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What to feed your new kitten: Kittens should stay with their mom to as least 8 weeks of age.  At this time they are just starting to wean from their mom’s milk.  Even though kittens have little teeth at this age, their jaw isn’t strong enough to crunch kibble so it is best to use a combination of kitten milk replacement, call KMR (NOT people milk) which can be bought at the pet store and wet kitten food.  Kitten still very much have a sucking reflex at 8 weeks and tend to try to suck up the food like they suckle on mom.  It takes them a few days to learn to use their tongue and chew.

What to feed your new kitten: tabby kittens with mom

8–12 weeks:

This is a major growth period for kittens, therefore a diet specially formulated to meet the adequate nutritional demand kittens should be fed. If you are still helping a kitten wean off milk feeding should take place every 4 hours, with the exception of night time.

Cat food is formulated for kittens and it is important they consume the kitten food to meet all they dietary needs to meet proper growth milestones.   Remember, the kitten mind and coordination need all the extra nutrients, not just their physical body.

3–6 months:

At 3 three times a day.  The food should still be formulated for kittens and more wet food than dry should be fed to your kitten.  Cats require high levels of moisture in their diet.  Cats in the wild get much of their moisture from organ and tissue they eat from their kill.  Since we don’t have that option for our cats canned food is high in moisture is the next best thing. Dry food is also important to keep their teeth free of tartar as long as possible and keep the teeth and gums healthy. Feeding a meal of half wet and half dry formulated for kittens at this age is recommended.

6–12 months:

At this age you can slowly move your kitten to adult cat food for both canned and dry.  There are many option of food formulas for young adults, it is best to choose a food that has meat protein as the first three ingredients. Fish cats foods are not as healthy as they contain high levels of mercury.  Cats are obligate carnivores. Cats in the wild don’t consume a lot of fish, they instead look for game birds and other mammals for food. Chicken, lamb, duck, venison turkey and beef are the best choices in proteins.  Corn and soy should not be on the first 6 ingredients in your cat’s food.  They can’t be processed by your cat’s digestive tract and just get passed through as waste.  They don’t have any nutritional value.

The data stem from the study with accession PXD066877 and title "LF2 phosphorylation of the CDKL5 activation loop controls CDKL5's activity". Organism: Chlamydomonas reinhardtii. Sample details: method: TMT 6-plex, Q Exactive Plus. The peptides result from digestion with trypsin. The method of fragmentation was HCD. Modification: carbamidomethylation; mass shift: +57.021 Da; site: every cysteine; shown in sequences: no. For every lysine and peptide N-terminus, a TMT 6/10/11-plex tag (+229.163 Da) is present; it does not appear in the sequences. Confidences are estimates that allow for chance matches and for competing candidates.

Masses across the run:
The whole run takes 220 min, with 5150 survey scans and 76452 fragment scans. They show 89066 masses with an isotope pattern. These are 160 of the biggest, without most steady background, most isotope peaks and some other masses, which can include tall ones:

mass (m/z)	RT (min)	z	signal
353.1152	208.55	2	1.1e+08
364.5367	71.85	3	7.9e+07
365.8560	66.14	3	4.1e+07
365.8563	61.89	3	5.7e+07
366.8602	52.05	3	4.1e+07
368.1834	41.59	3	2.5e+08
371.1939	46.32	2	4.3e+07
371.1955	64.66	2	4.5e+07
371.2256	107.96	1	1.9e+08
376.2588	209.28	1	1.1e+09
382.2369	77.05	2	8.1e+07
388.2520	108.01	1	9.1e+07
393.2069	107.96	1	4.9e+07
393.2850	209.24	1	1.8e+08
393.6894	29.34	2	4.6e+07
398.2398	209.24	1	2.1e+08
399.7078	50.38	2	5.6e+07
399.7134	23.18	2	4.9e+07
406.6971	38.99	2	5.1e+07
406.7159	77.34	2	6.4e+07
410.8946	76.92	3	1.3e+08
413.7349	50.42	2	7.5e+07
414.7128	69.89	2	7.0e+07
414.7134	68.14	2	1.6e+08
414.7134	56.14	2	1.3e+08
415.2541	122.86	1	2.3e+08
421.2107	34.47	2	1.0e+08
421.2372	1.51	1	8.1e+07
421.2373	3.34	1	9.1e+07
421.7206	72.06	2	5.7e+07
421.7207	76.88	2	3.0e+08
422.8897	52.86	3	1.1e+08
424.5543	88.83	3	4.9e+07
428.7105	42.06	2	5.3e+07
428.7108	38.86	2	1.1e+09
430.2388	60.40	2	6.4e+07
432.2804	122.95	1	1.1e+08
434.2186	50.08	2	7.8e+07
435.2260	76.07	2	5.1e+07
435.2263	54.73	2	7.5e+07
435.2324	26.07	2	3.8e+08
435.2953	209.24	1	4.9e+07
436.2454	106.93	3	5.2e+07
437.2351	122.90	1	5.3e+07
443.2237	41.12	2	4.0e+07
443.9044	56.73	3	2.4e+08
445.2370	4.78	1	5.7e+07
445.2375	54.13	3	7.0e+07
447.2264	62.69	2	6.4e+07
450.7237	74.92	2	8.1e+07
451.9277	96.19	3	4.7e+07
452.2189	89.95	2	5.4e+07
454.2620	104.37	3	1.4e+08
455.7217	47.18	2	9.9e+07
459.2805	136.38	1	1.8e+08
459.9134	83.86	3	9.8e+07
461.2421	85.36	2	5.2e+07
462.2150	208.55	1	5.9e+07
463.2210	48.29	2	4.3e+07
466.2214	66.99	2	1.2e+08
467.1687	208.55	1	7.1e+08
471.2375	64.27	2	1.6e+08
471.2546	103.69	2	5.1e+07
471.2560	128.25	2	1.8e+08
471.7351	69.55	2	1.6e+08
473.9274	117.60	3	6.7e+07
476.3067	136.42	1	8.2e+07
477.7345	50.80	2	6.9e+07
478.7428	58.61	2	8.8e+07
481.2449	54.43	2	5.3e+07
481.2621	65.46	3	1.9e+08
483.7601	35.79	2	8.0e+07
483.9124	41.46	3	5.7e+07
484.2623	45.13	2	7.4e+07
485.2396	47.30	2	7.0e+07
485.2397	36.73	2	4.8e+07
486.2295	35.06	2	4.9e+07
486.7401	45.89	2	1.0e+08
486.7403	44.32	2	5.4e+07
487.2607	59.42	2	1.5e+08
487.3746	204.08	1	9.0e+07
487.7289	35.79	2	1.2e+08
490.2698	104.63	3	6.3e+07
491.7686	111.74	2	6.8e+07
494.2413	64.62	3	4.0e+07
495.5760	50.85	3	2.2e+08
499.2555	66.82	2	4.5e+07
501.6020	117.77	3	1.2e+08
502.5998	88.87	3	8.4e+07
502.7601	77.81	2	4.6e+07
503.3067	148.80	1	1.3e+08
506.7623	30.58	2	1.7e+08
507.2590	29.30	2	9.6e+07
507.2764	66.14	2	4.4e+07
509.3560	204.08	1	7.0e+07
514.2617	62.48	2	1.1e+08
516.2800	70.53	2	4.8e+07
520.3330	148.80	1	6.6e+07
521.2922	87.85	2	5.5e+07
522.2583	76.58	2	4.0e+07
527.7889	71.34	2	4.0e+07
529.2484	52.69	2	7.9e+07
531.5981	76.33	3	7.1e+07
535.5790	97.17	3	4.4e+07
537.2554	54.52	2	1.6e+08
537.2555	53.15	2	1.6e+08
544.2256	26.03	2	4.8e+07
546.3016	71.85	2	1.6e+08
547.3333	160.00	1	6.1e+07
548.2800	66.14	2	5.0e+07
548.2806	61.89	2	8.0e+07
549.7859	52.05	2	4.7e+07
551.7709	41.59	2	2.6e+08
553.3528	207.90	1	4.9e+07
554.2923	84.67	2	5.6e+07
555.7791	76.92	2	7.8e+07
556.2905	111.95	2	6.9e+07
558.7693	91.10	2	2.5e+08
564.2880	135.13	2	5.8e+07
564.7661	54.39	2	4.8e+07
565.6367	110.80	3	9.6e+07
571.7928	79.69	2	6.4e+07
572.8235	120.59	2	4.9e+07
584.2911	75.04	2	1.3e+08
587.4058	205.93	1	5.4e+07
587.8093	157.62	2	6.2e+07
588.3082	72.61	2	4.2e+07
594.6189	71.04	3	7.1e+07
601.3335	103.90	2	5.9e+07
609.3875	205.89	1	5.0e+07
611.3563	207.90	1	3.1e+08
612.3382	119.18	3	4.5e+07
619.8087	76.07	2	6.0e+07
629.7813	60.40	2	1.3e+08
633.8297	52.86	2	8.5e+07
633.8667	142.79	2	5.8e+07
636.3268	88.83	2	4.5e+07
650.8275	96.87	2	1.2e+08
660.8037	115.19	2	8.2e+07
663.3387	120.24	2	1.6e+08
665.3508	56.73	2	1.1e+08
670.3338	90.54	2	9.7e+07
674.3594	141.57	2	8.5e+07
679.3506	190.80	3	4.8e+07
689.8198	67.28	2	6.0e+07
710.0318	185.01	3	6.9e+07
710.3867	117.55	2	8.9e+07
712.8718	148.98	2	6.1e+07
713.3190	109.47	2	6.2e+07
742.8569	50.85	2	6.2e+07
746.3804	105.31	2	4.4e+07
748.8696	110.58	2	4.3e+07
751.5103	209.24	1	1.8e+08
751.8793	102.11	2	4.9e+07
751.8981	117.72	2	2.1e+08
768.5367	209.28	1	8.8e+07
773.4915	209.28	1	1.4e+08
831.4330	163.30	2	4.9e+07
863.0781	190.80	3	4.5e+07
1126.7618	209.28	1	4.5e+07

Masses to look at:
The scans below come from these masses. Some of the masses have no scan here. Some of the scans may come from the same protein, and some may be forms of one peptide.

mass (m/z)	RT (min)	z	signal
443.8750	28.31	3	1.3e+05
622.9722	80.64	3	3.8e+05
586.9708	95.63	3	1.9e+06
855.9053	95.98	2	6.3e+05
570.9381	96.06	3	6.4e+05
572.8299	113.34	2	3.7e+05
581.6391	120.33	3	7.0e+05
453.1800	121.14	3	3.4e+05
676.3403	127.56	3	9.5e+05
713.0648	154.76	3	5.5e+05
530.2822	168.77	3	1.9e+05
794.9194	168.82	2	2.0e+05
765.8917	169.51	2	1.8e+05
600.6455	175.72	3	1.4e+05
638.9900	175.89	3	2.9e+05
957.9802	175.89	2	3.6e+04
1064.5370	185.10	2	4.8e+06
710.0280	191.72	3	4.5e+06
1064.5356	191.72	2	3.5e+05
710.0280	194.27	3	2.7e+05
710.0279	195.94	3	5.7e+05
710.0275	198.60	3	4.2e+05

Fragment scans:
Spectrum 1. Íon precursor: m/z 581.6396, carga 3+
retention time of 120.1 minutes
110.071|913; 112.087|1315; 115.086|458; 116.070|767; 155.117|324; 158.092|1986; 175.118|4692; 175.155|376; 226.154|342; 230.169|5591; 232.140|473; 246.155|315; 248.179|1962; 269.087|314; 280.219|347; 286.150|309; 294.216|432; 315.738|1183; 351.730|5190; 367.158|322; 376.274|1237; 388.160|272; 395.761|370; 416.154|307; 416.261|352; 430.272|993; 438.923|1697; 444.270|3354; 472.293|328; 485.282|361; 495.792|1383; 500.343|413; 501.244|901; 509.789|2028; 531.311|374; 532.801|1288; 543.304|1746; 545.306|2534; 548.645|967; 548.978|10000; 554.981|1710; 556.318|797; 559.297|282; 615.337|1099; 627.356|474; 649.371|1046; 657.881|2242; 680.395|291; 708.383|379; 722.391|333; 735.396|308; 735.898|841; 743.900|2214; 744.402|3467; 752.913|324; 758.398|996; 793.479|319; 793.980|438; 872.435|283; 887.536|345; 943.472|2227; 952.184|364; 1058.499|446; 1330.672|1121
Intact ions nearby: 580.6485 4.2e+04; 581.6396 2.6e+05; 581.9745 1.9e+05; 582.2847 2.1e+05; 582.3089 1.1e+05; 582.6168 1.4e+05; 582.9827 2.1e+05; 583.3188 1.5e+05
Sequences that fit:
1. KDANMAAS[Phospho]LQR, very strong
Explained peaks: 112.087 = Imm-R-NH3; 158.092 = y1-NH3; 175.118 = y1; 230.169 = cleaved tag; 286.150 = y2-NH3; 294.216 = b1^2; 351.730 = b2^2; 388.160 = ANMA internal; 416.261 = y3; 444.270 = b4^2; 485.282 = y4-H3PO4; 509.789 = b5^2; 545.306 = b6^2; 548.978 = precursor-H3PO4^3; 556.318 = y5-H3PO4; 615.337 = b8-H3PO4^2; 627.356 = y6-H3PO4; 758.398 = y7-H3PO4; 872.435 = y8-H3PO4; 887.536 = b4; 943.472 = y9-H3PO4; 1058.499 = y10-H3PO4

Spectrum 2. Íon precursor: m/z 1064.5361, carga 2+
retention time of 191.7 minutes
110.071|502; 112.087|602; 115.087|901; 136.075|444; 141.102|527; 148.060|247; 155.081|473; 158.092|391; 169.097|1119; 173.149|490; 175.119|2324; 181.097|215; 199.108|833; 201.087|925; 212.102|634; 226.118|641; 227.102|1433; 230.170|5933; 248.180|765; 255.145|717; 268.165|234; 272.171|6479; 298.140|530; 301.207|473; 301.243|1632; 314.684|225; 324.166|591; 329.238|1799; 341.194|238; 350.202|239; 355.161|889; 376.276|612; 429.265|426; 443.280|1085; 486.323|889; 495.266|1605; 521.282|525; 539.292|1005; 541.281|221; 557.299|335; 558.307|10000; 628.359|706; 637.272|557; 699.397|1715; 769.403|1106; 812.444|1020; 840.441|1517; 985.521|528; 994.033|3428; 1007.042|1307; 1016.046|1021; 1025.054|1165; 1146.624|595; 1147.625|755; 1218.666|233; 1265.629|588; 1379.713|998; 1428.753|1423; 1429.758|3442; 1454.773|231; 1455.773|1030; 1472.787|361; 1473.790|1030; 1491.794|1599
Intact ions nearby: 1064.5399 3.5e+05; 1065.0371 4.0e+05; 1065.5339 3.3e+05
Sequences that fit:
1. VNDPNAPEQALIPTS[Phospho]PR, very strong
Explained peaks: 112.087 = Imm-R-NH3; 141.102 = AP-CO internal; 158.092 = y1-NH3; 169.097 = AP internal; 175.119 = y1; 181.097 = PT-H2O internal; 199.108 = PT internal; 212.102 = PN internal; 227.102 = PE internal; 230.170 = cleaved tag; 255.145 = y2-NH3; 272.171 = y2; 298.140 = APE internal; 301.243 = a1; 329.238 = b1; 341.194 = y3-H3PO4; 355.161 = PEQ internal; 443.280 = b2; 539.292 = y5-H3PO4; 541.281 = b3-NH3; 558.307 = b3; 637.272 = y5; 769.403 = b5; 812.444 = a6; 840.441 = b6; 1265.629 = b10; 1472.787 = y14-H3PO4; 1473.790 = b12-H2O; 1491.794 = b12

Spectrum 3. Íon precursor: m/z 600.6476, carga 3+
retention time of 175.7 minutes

Kitten walking towards stainless steel bowl

1yr:

Cat food companies give feeding guides on their food, but remember this is just a loose guide.  The best way to keep your cat’s figure in fit condition is to watch their body condition. Body condition, not the amount on the package of food, or amount eaten or left in the bowl, should determine portion sizes. Metabolism and body type, and nutritional requirements vary from cat to cat so your cats size and body condition will tell you what they need.  Ask your vet about body condition and for them to show you on their chart, where your cat is and how to achieve the idea weight for your cat as an individual.

Chart Your Kitten’s Weight and Growth

There are growth-and-weight charts available in print and online. Weigh your kitty weekly and record their progress, comparing them to breed-appropriate weight charts.

Too much weight due to stress on immature joints and obesity leads to diabetes, heart disease, tiredness and organ failure.

What To Feed Your New Kitten: No People Food

cat staring at womans food

Believe it or not, cats do have taste buds and one bite of people food can lead to more problems of begging, upset stomach and serious illness in all dogs.  It is best not to start something you can’t break later in life.  It is easy to spoil your cute kitty, but when they grow to an adult kitty stealing the food off your plate.

 

 



Alexa Diaz
Alexa Diaz

Alexa graduated from University of California, Davis with a Ph.D. in Animal Behavior in 2002. She also has a background at a veterinary technician. She is currently the head behaviorist at the K9 Training Institute. Her passion is helping pet owners understand the body language of their pet to strengthen the human-animal bond. Alexa enjoys spending time in nature with her husband and playing with her kitties. She says her proudest moment was graduating the first group of service dogs she trained for children with disabilities.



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